On top of the language barrier and culture shock, other common feelings for expats are isolation and loneliness, but what I found most difficult is the shame that those feelings brought on. Expats are assumed to be living a fun and adventurous lifestyle, creating envy for everyone they left behind. For me, I constantly heard, “You’re living the dream” or “I’m so jealous. I wish I had your life.” But, did I feel the same way? These sentiments, said with good intentions, hit differently for someone that has lived for years with imposter syndrome. I was no stranger to restless nights, my head spinning with anxious thoughts and irrational worries. But a new one was taking up most of the bandwidth: guilt. “I’m lucky to be living in Italy. How could I possibly feel sad?”

Pretak says this reaction isn’t unusual for expats whose family and friends back home don’t quite understand this dissonance they’re going through. “When you can’t talk about something, you’re stuck in isolation,” she explains. “All of that really amps up when you don’t feel held and when you don’t feel like you’re in a community and can speak with other people about it.” One of the biggest challenges I found was that even when I wanted to reach out to loved ones back home for comfort, a six- to eight-hour time difference put them in bed sleeping.

As I told my experience to Pretak, she shared three coping mechanisms:

1. Acknowledge your emotions: “Identify and feel what you’re experiencing. That helps to increase the tolerance with uncomfortable feelings. The more you increase that tolerance, the more curiosity you’ll feel, so you’ll feel more open, maybe be able to engage with those emotions a little bit.”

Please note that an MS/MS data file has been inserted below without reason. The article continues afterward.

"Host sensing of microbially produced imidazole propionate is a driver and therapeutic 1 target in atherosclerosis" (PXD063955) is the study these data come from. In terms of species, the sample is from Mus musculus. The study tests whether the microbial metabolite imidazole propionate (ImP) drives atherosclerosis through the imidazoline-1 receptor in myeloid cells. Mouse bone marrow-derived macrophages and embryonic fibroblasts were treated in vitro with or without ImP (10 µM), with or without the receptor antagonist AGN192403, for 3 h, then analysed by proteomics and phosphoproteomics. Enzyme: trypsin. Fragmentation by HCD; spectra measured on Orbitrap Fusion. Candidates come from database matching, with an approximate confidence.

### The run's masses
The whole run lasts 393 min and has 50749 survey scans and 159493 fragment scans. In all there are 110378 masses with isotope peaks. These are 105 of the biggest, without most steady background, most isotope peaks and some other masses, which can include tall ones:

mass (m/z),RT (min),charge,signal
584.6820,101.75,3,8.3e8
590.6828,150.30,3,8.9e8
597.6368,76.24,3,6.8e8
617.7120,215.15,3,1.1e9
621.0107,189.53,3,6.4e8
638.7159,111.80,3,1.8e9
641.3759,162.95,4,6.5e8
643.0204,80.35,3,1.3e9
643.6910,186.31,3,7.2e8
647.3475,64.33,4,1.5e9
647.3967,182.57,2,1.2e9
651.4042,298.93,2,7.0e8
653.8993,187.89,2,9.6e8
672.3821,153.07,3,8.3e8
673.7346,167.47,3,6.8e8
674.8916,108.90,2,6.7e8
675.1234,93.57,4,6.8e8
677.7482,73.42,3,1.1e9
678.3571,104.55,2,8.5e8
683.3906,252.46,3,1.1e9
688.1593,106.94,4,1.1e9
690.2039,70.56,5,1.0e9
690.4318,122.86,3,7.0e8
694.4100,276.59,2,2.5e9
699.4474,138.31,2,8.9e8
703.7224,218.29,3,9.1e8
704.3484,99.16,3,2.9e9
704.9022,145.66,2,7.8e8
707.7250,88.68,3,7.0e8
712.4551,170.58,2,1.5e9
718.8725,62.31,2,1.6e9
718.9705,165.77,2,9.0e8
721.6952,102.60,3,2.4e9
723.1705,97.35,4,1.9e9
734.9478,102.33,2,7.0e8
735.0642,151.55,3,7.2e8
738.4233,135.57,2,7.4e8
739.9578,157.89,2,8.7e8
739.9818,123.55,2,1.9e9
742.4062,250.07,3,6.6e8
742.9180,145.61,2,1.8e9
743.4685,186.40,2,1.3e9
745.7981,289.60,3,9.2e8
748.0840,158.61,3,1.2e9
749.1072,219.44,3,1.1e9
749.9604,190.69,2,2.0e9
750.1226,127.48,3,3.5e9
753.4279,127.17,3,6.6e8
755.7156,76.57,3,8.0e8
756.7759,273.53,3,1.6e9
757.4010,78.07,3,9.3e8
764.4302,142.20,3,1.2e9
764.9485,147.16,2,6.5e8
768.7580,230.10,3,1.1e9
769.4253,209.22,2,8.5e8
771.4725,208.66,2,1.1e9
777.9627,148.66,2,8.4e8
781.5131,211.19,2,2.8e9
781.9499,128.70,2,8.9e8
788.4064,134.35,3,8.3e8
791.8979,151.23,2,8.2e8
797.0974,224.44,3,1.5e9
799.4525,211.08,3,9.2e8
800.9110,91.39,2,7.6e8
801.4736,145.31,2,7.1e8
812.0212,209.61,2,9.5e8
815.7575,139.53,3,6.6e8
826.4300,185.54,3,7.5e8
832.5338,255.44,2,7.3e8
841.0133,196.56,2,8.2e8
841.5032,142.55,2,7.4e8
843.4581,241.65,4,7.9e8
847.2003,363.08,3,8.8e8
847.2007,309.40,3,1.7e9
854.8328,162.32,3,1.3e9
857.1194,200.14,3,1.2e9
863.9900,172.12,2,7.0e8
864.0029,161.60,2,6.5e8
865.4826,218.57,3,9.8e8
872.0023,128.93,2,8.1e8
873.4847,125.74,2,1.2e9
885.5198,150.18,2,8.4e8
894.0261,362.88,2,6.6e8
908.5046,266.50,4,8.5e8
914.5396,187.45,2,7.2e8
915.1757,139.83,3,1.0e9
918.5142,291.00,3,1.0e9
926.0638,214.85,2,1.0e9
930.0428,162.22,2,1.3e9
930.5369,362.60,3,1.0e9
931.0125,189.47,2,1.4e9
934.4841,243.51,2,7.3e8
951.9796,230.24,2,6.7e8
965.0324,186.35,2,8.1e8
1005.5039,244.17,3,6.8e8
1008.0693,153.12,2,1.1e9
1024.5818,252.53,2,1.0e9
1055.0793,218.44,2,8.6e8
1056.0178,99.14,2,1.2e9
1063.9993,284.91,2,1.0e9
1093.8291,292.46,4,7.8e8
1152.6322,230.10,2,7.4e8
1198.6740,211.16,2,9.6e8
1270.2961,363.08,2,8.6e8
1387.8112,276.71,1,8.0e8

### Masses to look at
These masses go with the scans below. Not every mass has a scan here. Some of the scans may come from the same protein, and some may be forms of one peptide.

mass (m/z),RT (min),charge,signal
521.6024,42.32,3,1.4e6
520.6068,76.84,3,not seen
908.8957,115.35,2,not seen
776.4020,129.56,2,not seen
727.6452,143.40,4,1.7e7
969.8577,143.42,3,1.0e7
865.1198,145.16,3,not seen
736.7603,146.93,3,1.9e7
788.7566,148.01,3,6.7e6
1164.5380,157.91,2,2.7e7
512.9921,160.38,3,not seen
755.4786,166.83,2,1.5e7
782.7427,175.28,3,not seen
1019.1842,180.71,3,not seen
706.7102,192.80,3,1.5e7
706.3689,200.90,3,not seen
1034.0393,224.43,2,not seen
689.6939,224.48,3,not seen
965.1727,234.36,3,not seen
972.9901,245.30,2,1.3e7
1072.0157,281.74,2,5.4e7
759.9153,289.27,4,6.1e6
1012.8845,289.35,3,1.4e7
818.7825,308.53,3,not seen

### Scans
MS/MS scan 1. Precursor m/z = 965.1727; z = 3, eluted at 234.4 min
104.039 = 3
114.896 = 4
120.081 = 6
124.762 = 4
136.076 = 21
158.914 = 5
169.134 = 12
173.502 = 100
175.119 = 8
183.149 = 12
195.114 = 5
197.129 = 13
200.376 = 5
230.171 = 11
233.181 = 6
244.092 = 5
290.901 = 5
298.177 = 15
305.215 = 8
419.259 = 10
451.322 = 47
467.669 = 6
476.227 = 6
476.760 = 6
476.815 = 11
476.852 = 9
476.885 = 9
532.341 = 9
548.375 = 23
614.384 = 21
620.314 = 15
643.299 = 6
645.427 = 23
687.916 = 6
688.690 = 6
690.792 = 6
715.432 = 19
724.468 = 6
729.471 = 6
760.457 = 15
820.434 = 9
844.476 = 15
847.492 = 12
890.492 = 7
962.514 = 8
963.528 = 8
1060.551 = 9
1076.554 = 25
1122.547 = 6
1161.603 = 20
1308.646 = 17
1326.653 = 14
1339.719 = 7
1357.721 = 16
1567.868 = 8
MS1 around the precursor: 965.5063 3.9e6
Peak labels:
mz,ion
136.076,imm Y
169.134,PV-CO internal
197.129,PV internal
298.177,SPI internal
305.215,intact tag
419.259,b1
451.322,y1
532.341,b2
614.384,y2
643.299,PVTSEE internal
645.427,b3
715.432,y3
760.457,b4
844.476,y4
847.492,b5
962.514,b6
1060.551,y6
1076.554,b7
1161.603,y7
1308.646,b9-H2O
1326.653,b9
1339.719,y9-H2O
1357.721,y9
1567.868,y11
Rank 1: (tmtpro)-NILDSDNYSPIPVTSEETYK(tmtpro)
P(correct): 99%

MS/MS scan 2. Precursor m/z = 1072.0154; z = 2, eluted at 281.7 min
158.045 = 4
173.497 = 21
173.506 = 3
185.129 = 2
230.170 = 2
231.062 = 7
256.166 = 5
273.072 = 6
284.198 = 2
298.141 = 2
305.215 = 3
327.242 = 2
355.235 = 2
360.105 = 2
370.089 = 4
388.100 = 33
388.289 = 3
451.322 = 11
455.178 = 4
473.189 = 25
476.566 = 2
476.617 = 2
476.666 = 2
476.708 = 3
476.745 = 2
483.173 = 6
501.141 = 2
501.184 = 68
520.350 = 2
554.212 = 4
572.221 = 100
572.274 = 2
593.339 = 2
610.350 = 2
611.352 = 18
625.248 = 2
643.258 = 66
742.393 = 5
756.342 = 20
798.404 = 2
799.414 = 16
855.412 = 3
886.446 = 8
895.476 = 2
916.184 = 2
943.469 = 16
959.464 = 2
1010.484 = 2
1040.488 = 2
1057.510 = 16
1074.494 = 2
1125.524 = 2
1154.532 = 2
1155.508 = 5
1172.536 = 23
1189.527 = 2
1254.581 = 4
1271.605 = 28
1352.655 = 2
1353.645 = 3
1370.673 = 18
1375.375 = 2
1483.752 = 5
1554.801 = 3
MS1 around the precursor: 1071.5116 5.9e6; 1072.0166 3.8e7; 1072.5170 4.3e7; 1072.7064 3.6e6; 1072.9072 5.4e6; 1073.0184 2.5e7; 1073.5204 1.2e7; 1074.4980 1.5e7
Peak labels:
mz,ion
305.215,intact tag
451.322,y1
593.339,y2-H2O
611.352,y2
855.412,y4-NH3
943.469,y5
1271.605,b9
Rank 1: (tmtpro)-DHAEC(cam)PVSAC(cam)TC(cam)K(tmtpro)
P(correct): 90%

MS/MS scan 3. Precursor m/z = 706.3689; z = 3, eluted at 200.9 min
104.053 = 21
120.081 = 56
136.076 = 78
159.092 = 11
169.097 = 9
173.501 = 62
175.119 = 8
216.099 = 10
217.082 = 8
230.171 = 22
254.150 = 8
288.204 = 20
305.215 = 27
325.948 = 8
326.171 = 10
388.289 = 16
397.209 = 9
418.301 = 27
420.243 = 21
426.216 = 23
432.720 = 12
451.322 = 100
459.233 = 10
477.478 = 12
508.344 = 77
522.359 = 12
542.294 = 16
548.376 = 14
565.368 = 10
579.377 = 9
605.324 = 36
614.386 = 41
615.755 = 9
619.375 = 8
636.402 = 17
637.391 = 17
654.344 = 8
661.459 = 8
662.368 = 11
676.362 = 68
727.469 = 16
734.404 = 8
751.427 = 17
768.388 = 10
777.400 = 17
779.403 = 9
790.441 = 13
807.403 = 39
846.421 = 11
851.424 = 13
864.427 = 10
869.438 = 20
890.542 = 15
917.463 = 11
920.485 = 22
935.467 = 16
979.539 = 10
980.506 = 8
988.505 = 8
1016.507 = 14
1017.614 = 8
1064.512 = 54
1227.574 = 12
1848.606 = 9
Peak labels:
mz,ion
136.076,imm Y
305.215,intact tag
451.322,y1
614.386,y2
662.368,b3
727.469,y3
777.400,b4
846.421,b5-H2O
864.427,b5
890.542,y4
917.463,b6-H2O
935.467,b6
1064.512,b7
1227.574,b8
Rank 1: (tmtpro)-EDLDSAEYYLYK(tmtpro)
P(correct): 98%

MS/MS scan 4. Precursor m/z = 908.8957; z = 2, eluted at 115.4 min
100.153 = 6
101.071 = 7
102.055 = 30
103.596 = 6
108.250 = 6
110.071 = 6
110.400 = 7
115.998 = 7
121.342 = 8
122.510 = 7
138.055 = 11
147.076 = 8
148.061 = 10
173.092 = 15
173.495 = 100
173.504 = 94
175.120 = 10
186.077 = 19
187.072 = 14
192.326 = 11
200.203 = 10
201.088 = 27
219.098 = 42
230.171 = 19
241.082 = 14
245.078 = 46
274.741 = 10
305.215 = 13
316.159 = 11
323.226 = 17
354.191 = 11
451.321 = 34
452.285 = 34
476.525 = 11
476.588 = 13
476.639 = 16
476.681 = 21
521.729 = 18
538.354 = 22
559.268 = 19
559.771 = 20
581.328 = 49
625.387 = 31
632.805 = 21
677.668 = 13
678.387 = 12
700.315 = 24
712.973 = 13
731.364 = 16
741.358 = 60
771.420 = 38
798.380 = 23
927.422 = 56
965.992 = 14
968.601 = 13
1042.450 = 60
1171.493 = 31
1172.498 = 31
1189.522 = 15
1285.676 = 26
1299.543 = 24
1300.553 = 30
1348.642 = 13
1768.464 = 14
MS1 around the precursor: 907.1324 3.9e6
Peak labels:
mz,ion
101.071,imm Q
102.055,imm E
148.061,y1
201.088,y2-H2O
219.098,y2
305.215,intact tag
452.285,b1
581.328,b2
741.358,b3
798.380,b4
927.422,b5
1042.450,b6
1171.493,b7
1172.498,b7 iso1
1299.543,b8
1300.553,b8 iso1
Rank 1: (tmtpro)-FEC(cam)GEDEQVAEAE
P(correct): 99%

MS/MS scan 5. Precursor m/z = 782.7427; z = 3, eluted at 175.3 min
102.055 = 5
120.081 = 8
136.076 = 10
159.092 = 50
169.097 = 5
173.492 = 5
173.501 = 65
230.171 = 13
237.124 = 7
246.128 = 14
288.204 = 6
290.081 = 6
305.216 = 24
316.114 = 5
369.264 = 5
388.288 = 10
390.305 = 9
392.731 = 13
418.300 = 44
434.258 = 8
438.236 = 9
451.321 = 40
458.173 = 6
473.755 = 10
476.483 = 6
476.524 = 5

2. Be social: “Connection is the most important thing we can do as people to decrease isolation. Connect within a community [whether] it’s finding fellow expats or if it’s going to the coffee shop three days a week and just making conversation with whoever’s making your coffee.”

3. Breathe: “That’s one thing that regulates your internal alarm system. And if you can regulate physically, then mentally and emotionally, that follows.”

It’s been almost two years now; my cousin and I have settled into a routine and are past the starstruck tourist stage. Living in a small town an hour from Venice, the location is perfect for either taking a day-trip to a winery in the Prosecco region or eating tagliatelle al ragù in Bologna. The application process to become Italian citizens, initially promised to take six months, is finally complete, giving us countless options for the next chapter of our lives.

I want to be clear—I’m not unhappy all the time. Yet I need to actively remind myself of all the beautiful moments we’ve experienced so far. Sometimes I forget, and get stuck in that hole of guilt and sadness. I’ve learned that tiramisu will not cure depression, no matter how much you eat. Depression is something you take with you when you travel.